Mind you, the entire time, Don Knotts next to me was doing everything he could to get Larsonʼs attention, making loud coughing noises, spitting out words and virtually jumping out of his seat. Larson was avoiding him because he knew the kid was trouble.
Finally, he went to a woman in the second or third row and she was actually “possessed.” She was speaking about herself in the third person and saying “The girl must die!” Larson had a live one…or did he? Lorna (Larson found it impossible to remember her name) was doing everything she was supposed to but he got uncomfortable with her and tried to silence her. She was sobbing uncontrollably but Larson moved on to another woman in the row. Try as he might, he found it hard to concentrate with Lornaʼs sobbing
Finally, Larson barked back at Lorna that he needed silence and if she couldnʼt get herself together he was going to have her removed from the room. I found this unbelievably callous. Larson had a woman from his ministry try to shut Lorna up at her seat as he moved on.
He tried a couple other people farther back in the room with modest luck. No pay dirt yet. All the time, Don Knotts was drawing more and more attention to himself with his noises and thrashing until Larson must have felt he had to come over to him. Larson anointed him with some oil and the kid writhed in his seat, pressing himself onto my shoulder as two of Larsonʼs guys tried to keep the kid in his chair.
Having a close up view of Larson fighting a demon virtually in my lap, curiously had little effect on me. Being that close to evil surely must have put me in jeopardy but it was obvious to me that the only evil nearby was in Larson for exploiting this damaged and needy kid.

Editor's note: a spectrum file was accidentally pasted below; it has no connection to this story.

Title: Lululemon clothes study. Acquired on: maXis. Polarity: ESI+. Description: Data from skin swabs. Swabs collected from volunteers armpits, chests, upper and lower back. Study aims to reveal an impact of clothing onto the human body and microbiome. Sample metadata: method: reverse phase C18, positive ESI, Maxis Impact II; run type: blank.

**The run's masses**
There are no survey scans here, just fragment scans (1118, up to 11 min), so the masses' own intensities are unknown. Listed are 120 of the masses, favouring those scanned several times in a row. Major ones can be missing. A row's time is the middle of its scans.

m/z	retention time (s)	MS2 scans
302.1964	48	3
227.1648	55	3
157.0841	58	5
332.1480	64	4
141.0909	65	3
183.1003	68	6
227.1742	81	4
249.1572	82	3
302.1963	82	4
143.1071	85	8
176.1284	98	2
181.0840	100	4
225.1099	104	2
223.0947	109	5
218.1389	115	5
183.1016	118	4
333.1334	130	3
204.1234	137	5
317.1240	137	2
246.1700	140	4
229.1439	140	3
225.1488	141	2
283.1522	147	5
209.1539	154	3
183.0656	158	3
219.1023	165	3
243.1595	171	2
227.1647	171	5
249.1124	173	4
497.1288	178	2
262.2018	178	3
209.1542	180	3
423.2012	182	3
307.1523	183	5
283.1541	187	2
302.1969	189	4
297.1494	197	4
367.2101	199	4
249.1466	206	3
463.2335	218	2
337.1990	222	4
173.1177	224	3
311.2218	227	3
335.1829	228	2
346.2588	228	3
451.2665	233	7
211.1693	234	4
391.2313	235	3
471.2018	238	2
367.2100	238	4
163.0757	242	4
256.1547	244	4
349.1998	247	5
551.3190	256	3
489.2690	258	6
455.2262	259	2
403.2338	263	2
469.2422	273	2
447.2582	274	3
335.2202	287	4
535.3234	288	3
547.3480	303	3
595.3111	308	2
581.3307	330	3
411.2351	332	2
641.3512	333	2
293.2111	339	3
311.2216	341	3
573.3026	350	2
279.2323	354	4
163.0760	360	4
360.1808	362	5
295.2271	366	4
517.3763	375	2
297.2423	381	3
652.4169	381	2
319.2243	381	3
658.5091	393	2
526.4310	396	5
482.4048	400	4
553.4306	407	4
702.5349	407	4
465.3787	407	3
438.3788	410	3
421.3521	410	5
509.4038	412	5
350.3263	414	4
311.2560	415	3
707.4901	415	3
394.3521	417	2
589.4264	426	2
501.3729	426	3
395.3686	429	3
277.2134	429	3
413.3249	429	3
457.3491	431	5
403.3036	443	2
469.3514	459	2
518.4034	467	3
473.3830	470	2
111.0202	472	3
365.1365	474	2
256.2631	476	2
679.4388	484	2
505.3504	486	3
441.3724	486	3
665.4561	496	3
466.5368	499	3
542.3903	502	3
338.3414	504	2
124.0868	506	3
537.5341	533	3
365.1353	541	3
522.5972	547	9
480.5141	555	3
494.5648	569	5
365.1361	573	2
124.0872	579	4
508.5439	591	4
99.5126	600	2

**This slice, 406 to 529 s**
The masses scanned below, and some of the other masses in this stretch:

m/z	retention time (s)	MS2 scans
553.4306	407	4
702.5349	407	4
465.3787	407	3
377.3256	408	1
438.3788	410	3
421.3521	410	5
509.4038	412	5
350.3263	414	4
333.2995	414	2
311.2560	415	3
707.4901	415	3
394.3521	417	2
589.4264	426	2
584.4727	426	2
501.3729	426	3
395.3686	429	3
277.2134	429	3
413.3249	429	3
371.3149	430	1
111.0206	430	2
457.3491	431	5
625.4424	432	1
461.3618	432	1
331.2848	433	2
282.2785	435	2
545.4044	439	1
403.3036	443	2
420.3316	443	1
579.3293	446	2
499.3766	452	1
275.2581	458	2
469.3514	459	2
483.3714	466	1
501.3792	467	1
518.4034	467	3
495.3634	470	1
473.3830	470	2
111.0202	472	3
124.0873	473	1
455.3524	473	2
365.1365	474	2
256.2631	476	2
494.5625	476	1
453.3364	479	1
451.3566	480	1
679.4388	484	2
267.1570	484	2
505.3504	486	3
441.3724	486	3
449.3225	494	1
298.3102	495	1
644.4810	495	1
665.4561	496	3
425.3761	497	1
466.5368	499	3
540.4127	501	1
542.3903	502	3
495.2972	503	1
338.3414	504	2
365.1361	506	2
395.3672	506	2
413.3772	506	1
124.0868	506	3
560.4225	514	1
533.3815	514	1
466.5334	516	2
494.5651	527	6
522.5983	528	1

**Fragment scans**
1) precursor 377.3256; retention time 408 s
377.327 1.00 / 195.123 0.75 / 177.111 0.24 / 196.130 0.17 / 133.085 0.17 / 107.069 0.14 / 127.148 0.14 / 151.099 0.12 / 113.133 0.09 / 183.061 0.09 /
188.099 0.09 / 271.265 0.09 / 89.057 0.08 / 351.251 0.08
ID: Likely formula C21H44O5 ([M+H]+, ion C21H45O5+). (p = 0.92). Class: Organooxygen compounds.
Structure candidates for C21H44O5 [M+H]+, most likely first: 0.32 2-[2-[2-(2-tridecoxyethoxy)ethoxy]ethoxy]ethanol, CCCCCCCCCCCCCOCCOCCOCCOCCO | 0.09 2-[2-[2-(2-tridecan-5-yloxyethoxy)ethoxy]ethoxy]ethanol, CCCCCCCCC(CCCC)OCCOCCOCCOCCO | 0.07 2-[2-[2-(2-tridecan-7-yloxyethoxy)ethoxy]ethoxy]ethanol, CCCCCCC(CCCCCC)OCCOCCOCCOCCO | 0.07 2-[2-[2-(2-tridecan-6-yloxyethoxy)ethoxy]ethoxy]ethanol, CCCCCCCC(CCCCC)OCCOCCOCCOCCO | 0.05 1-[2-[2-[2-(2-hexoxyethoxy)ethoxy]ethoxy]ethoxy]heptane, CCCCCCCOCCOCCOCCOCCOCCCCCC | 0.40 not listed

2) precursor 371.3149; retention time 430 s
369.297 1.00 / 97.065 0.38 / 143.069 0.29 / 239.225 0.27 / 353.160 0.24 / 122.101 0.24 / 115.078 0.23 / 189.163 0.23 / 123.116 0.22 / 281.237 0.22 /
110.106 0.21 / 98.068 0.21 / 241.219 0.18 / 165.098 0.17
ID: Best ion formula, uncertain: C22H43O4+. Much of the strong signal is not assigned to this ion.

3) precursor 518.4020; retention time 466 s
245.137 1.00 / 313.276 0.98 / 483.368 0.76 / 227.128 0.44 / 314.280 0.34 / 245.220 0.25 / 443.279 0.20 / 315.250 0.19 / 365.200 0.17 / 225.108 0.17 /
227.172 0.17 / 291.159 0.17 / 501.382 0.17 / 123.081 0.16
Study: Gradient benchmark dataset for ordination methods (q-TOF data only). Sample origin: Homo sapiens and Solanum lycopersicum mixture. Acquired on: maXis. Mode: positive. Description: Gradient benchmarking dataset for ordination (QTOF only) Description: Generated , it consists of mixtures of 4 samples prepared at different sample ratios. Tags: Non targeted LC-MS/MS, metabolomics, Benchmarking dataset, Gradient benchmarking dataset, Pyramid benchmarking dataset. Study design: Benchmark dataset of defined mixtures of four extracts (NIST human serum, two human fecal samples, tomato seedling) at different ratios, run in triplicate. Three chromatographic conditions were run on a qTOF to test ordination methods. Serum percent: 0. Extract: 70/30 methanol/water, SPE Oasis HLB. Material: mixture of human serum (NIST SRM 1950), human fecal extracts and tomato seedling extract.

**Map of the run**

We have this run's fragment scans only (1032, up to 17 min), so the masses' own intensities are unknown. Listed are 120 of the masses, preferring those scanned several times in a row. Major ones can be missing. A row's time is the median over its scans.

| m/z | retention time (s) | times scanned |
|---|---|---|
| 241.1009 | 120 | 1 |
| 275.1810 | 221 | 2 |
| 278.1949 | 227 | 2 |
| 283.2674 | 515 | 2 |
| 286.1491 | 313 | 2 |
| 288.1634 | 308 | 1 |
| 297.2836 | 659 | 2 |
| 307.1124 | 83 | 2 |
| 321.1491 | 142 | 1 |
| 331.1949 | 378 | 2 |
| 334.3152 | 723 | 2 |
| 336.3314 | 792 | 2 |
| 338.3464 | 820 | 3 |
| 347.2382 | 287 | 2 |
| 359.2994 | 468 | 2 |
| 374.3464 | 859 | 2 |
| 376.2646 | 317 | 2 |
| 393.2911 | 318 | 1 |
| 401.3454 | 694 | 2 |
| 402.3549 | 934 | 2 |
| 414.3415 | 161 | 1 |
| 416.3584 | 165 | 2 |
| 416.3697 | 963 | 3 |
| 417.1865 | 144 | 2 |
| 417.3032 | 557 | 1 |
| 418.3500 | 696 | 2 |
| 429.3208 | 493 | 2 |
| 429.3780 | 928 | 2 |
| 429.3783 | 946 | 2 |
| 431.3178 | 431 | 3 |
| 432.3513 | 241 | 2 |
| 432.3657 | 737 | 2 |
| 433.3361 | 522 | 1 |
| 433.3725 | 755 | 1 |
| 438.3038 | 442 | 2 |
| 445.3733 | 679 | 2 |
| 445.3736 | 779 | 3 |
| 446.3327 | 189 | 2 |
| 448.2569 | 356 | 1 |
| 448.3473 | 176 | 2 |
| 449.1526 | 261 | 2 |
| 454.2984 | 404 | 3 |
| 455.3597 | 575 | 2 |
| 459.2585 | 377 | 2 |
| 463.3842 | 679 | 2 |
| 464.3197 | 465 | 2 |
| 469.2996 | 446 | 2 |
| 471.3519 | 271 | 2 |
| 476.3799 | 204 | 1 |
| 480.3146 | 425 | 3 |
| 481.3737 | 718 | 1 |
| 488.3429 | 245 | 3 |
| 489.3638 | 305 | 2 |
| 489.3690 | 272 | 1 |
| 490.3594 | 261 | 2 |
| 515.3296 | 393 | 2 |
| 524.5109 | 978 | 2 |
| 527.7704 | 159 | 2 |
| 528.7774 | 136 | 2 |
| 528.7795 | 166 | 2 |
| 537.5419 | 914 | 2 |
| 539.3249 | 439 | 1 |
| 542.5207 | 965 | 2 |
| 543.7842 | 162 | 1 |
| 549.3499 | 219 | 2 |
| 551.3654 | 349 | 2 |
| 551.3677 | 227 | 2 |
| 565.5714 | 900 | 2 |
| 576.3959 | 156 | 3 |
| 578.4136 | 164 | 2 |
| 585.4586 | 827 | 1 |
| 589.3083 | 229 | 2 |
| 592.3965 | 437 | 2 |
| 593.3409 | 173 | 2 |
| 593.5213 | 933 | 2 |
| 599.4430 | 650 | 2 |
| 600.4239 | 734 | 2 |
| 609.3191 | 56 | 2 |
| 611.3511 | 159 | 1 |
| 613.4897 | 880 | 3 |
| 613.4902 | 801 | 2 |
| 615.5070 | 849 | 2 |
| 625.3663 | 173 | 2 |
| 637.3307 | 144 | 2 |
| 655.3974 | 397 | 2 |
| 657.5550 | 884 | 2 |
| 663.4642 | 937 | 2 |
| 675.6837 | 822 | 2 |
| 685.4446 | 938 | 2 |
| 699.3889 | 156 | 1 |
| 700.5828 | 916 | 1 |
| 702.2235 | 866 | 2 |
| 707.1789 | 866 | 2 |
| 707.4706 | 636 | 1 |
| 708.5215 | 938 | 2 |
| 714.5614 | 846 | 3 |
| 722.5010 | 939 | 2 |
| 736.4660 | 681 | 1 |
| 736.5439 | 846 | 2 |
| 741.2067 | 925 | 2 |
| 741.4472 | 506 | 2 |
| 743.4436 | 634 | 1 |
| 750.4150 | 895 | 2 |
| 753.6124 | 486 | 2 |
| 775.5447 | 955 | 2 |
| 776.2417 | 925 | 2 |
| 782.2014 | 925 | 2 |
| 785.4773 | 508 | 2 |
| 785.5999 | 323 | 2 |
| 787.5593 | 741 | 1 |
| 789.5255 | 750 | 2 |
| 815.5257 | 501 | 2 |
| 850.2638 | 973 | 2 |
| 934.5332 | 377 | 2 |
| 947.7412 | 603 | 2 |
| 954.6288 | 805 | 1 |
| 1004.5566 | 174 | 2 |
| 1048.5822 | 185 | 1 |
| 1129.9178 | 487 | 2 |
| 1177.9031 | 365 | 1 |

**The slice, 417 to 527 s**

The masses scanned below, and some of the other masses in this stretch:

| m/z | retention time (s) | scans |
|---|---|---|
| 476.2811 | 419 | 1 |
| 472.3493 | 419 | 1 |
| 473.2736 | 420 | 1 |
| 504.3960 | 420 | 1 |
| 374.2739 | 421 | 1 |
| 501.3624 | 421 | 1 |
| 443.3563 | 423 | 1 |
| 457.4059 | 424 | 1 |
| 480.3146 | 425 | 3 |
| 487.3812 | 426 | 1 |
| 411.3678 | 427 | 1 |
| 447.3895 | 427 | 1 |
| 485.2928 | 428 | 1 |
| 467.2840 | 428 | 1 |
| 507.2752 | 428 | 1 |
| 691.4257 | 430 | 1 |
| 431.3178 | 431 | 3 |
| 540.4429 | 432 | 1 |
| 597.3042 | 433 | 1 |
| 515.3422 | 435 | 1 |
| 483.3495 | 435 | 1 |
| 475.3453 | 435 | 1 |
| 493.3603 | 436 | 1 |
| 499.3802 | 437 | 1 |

The boy wanted more attention but Larson wanted to get this over with fast. He did a quick laying of the bible on the kidʼs head and cast the demon out then turned and walked away. Barely a cursory nod to the kidʼs misfortunes. As Larson turned away, the kid was still clearly spouting his “satanic spiel” but Larson had his back to him as he proclaimed that the devil was gone and the kid was back to normal.
This was too much. I let out a small but audible laugh at the audacity of this man. This stopped Larson in his tracks and he swiveled around to glare at me. “Something funny?” he asked. “Yes, this whole thing,” I replied. Larson come over to me and got his face close to mine. Putting the mic to my face, he wanted to know more.
“You are such an immoral con man. You should be ashamed of what you are doing, exploiting these people for money.” There was a gasp from the crowd. They were clearly not on my side. They came to see “The Exorcist” as Larson proudly calls himself. They were believers.
I knew I wasnʼt making any friends in the room but he asked for my comments. My plan was simply to come and watch but he asked for my involvement and he got it.
“Are you with him?” Larson indicated the young man next to me.